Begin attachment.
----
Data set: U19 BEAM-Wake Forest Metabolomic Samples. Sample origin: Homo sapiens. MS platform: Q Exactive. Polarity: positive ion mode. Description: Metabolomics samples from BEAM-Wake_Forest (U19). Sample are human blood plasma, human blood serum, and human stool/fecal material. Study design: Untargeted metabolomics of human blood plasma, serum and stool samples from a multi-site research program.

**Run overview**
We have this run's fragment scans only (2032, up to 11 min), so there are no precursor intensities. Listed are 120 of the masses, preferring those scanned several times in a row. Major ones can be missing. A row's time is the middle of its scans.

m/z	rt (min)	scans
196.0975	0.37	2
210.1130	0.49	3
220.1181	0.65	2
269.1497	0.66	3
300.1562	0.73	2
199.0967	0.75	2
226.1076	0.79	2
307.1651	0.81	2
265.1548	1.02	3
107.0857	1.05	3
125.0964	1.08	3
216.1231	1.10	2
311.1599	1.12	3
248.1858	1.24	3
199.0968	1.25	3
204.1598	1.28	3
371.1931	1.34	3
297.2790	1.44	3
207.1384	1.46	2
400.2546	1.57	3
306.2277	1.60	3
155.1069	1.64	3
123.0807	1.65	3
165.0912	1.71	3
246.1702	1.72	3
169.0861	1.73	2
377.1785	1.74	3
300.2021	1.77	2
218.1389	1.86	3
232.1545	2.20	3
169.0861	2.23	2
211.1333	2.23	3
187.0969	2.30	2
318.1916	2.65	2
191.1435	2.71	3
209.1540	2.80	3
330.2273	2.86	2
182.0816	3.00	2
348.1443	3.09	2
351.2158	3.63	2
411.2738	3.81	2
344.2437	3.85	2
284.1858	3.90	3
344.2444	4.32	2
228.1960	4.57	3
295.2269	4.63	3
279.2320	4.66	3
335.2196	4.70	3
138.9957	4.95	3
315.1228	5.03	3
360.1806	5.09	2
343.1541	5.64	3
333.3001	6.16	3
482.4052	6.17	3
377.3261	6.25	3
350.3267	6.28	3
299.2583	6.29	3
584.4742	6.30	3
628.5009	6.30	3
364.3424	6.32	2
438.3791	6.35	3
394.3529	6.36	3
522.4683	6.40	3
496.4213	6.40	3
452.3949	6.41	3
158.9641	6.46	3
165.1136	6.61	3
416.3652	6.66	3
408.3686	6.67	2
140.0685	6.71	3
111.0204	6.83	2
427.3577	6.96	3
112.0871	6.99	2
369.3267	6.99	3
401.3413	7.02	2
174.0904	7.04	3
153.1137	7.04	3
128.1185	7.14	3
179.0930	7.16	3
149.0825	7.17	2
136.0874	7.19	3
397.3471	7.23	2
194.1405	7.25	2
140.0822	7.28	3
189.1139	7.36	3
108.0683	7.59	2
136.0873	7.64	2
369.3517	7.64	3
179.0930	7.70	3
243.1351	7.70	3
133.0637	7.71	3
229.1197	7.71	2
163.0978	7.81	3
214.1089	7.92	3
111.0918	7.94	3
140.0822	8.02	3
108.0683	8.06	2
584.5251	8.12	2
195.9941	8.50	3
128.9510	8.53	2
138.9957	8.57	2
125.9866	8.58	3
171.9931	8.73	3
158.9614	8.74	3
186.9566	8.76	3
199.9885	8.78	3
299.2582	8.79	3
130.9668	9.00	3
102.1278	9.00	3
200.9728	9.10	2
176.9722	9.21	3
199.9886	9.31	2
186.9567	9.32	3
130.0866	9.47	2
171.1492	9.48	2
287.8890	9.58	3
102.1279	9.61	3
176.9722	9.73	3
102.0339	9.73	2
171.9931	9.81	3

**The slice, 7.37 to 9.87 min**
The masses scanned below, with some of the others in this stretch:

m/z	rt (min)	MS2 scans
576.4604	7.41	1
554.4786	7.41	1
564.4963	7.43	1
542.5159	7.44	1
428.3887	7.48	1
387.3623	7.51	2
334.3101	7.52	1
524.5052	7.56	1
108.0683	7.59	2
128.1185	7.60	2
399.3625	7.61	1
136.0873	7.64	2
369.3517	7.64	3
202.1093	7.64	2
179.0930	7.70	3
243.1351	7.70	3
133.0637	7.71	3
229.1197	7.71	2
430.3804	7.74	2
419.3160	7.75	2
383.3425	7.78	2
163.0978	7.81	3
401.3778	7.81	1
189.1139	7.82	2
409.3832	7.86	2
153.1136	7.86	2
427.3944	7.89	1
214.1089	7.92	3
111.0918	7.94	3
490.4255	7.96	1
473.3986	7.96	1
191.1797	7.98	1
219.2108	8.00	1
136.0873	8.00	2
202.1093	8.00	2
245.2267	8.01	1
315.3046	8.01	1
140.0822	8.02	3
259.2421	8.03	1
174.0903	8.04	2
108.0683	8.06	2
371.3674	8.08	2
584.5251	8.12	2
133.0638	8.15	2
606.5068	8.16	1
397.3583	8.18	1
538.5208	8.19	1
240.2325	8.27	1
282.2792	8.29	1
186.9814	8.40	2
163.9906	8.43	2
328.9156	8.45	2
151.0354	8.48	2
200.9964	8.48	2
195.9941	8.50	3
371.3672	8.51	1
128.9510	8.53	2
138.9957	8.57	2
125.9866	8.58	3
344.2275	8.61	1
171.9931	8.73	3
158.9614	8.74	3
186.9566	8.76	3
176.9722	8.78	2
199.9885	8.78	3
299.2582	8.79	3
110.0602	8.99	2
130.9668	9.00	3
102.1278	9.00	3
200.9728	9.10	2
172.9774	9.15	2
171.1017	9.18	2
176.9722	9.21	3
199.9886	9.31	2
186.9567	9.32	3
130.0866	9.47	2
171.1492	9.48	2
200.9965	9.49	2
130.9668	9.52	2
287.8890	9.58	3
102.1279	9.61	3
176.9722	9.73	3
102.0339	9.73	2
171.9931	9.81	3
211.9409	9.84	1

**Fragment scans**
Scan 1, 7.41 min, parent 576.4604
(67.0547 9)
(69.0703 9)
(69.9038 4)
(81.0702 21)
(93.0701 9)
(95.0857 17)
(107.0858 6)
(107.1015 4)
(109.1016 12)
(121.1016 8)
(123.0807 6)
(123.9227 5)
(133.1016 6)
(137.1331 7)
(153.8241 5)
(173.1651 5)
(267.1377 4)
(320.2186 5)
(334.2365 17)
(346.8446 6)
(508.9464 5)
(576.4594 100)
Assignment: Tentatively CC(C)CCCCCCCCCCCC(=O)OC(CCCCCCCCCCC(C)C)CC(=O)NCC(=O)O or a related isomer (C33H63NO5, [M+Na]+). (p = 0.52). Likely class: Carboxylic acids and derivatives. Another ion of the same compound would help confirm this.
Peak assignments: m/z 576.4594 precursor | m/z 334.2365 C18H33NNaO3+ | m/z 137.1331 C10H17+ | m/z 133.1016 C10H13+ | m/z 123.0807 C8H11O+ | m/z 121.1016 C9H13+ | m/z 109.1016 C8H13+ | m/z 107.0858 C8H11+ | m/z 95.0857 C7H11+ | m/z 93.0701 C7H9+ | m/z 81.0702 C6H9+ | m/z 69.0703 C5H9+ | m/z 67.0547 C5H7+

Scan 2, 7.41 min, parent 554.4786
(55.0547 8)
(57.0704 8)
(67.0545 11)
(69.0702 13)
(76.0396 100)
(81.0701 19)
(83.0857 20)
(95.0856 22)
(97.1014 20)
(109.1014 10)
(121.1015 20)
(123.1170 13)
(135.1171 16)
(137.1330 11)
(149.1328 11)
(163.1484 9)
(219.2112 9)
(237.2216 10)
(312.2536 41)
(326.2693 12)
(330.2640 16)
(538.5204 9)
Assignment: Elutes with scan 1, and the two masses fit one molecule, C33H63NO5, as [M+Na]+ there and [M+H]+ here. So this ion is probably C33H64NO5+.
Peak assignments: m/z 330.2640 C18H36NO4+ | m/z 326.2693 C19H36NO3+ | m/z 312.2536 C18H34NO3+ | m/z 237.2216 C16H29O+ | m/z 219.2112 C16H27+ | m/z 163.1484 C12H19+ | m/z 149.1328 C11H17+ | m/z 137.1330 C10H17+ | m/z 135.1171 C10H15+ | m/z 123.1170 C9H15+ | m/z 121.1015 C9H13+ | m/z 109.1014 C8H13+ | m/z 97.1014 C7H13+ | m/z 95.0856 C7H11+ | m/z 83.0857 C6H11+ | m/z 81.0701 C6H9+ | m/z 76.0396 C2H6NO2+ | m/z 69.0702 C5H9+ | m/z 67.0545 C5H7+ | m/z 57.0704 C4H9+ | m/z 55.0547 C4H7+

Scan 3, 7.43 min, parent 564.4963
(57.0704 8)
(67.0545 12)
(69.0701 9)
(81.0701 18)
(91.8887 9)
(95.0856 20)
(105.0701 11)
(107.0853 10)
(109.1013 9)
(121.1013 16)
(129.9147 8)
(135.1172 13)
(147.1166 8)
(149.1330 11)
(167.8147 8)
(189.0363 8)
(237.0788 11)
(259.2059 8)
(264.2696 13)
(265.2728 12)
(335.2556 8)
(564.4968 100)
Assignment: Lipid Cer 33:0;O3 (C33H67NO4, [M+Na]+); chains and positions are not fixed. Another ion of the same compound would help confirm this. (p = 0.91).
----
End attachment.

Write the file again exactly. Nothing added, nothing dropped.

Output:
Data set: U19 BEAM-Wake Forest Metabolomic Samples. Sample origin: Homo sapiens. MS platform: Q Exactive. Polarity: positive ion mode. Description: Metabolomics samples from BEAM-Wake_Forest (U19). Sample are human blood plasma, human blood serum, and human stool/fecal material. Study design: Untargeted metabolomics of human blood plasma, serum and stool samples from a multi-site research program.

**Run overview**
We have this run's fragment scans only (2032, up to 11 min), so there are no precursor intensities. Listed are 120 of the masses, preferring those scanned several times in a row. Major ones can be missing. A row's time is the middle of its scans.

m/z	rt (min)	scans
196.0975	0.37	2
210.1130	0.49	3
220.1181	0.65	2
269.1497	0.66	3
300.1562	0.73	2
199.0967	0.75	2
226.1076	0.79	2
307.1651	0.81	2
265.1548	1.02	3
107.0857	1.05	3
125.0964	1.08	3
216.1231	1.10	2
311.1599	1.12	3
248.1858	1.24	3
199.0968	1.25	3
204.1598	1.28	3
371.1931	1.34	3
297.2790	1.44	3
207.1384	1.46	2
400.2546	1.57	3
306.2277	1.60	3
155.1069	1.64	3
123.0807	1.65	3
165.0912	1.71	3
246.1702	1.72	3
169.0861	1.73	2
377.1785	1.74	3
300.2021	1.77	2
218.1389	1.86	3
232.1545	2.20	3
169.0861	2.23	2
211.1333	2.23	3
187.0969	2.30	2
318.1916	2.65	2
191.1435	2.71	3
209.1540	2.80	3
330.2273	2.86	2
182.0816	3.00	2
348.1443	3.09	2
351.2158	3.63	2
411.2738	3.81	2
344.2437	3.85	2
284.1858	3.90	3
344.2444	4.32	2
228.1960	4.57	3
295.2269	4.63	3
279.2320	4.66	3
335.2196	4.70	3
138.9957	4.95	3
315.1228	5.03	3
360.1806	5.09	2
343.1541	5.64	3
333.3001	6.16	3
482.4052	6.17	3
377.3261	6.25	3
350.3267	6.28	3
299.2583	6.29	3
584.4742	6.30	3
628.5009	6.30	3
364.3424	6.32	2
438.3791	6.35	3
394.3529	6.36	3
522.4683	6.40	3
496.4213	6.40	3
452.3949	6.41	3
158.9641	6.46	3
165.1136	6.61	3
416.3652	6.66	3
408.3686	6.67	2
140.0685	6.71	3
111.0204	6.83	2
427.3577	6.96	3
112.0871	6.99	2
369.3267	6.99	3
401.3413	7.02	2
174.0904	7.04	3
153.1137	7.04	3
128.1185	7.14	3
179.0930	7.16	3
149.0825	7.17	2
136.0874	7.19	3
397.3471	7.23	2
194.1405	7.25	2
140.0822	7.28	3
189.1139	7.36	3
108.0683	7.59	2
136.0873	7.64	2
369.3517	7.64	3
179.0930	7.70	3
243.1351	7.70	3
133.0637	7.71	3
229.1197	7.71	2
163.0978	7.81	3
214.1089	7.92	3
111.0918	7.94	3
140.0822	8.02	3
108.0683	8.06	2
584.5251	8.12	2
195.9941	8.50	3
128.9510	8.53	2
138.9957	8.57	2
125.9866	8.58	3
171.9931	8.73	3
158.9614	8.74	3
186.9566	8.76	3
199.9885	8.78	3
299.2582	8.79	3
130.9668	9.00	3
102.1278	9.00	3
200.9728	9.10	2
176.9722	9.21	3
199.9886	9.31	2
186.9567	9.32	3
130.0866	9.47	2
171.1492	9.48	2
287.8890	9.58	3
102.1279	9.61	3
176.9722	9.73	3
102.0339	9.73	2
171.9931	9.81	3

**The slice, 7.37 to 9.87 min**
The masses scanned below, with some of the others in this stretch:

m/z	rt (min)	MS2 scans
576.4604	7.41	1
554.4786	7.41	1
564.4963	7.43	1
542.5159	7.44	1
428.3887	7.48	1
387.3623	7.51	2
334.3101	7.52	1
524.5052	7.56	1
108.0683	7.59	2
128.1185	7.60	2
399.3625	7.61	1
136.0873	7.64	2
369.3517	7.64	3
202.1093	7.64	2
179.0930	7.70	3
243.1351	7.70	3
133.0637	7.71	3
229.1197	7.71	2
430.3804	7.74	2
419.3160	7.75	2
383.3425	7.78	2
163.0978	7.81	3
401.3778	7.81	1
189.1139	7.82	2
409.3832	7.86	2
153.1136	7.86	2
427.3944	7.89	1
214.1089	7.92	3
111.0918	7.94	3
490.4255	7.96	1
473.3986	7.96	1
191.1797	7.98	1
219.2108	8.00	1
136.0873	8.00	2
202.1093	8.00	2
245.2267	8.01	1
315.3046	8.01	1
140.0822	8.02	3
259.2421	8.03	1
174.0903	8.04	2
108.0683	8.06	2
371.3674	8.08	2
584.5251	8.12	2
133.0638	8.15	2
606.5068	8.16	1
397.3583	8.18	1
538.5208	8.19	1
240.2325	8.27	1
282.2792	8.29	1
186.9814	8.40	2
163.9906	8.43	2
328.9156	8.45	2
151.0354	8.48	2
200.9964	8.48	2
195.9941	8.50	3
371.3672	8.51	1
128.9510	8.53	2
138.9957	8.57	2
125.9866	8.58	3
344.2275	8.61	1
171.9931	8.73	3
158.9614	8.74	3
186.9566	8.76	3
176.9722	8.78	2
199.9885	8.78	3
299.2582	8.79	3
110.0602	8.99	2
130.9668	9.00	3
102.1278	9.00	3
200.9728	9.10	2
172.9774	9.15	2
171.1017	9.18	2
176.9722	9.21	3
199.9886	9.31	2
186.9567	9.32	3
130.0866	9.47	2
171.1492	9.48	2
200.9965	9.49	2
130.9668	9.52	2
287.8890	9.58	3
102.1279	9.61	3
176.9722	9.73	3
102.0339	9.73	2
171.9931	9.81	3
211.9409	9.84	1

**Fragment scans**
Scan 1, 7.41 min, parent 576.4604
(67.0547 9)
(69.0703 9)
(69.9038 4)
(81.0702 21)
(93.0701 9)
(95.0857 17)
(107.0858 6)
(107.1015 4)
(109.1016 12)
(121.1016 8)
(123.0807 6)
(123.9227 5)
(133.1016 6)
(137.1331 7)
(153.8241 5)
(173.1651 5)
(267.1377 4)
(320.2186 5)
(334.2365 17)
(346.8446 6)
(508.9464 5)
(576.4594 100)
Assignment: Tentatively CC(C)CCCCCCCCCCCC(=O)OC(CCCCCCCCCCC(C)C)CC(=O)NCC(=O)O or a related isomer (C33H63NO5, [M+Na]+). (p = 0.52). Likely class: Carboxylic acids and derivatives. Another ion of the same compound would help confirm this.
Peak assignments: m/z 576.4594 precursor | m/z 334.2365 C18H33NNaO3+ | m/z 137.1331 C10H17+ | m/z 133.1016 C10H13+ | m/z 123.0807 C8H11O+ | m/z 121.1016 C9H13+ | m/z 109.1016 C8H13+ | m/z 107.0858 C8H11+ | m/z 95.0857 C7H11+ | m/z 93.0701 C7H9+ | m/z 81.0702 C6H9+ | m/z 69.0703 C5H9+ | m/z 67.0547 C5H7+

Scan 2, 7.41 min, parent 554.4786
(55.0547 8)
(57.0704 8)
(67.0545 11)
(69.0702 13)
(76.0396 100)
(81.0701 19)
(83.0857 20)
(95.0856 22)
(97.1014 20)
(109.1014 10)
(121.1015 20)
(123.1170 13)
(135.1171 16)
(137.1330 11)
(149.1328 11)
(163.1484 9)
(219.2112 9)
(237.2216 10)
(312.2536 41)
(326.2693 12)
(330.2640 16)
(538.5204 9)
Assignment: Elutes with scan 1, and the two masses fit one molecule, C33H63NO5, as [M+Na]+ there and [M+H]+ here. So this ion is probably C33H64NO5+.
Peak assignments: m/z 330.2640 C18H36NO4+ | m/z 326.2693 C19H36NO3+ | m/z 312.2536 C18H34NO3+ | m/z 237.2216 C16H29O+ | m/z 219.2112 C16H27+ | m/z 163.1484 C12H19+ | m/z 149.1328 C11H17+ | m/z 137.1330 C10H17+ | m/z 135.1171 C10H15+ | m/z 123.1170 C9H15+ | m/z 121.1015 C9H13+ | m/z 109.1014 C8H13+ | m/z 97.1014 C7H13+ | m/z 95.0856 C7H11+ | m/z 83.0857 C6H11+ | m/z 81.0701 C6H9+ | m/z 76.0396 C2H6NO2+ | m/z 69.0702 C5H9+ | m/z 67.0545 C5H7+ | m/z 57.0704 C4H9+ | m/z 55.0547 C4H7+

Scan 3, 7.43 min, parent 564.4963
(57.0704 8)
(67.0545 12)
(69.0701 9)
(81.0701 18)
(91.8887 9)
(95.0856 20)
(105.0701 11)
(107.0853 10)
(109.1013 9)
(121.1013 16)
(129.9147 8)
(135.1172 13)
(147.1166 8)
(149.1330 11)
(167.8147 8)
(189.0363 8)
(237.0788 11)
(259.2059 8)
(264.2696 13)
(265.2728 12)
(335.2556 8)
(564.4968 100)
Assignment: Lipid Cer 33:0;O3 (C33H67NO4, [M+Na]+); chains and positions are not fixed. Another ion of the same compound would help confirm this. (p = 0.91).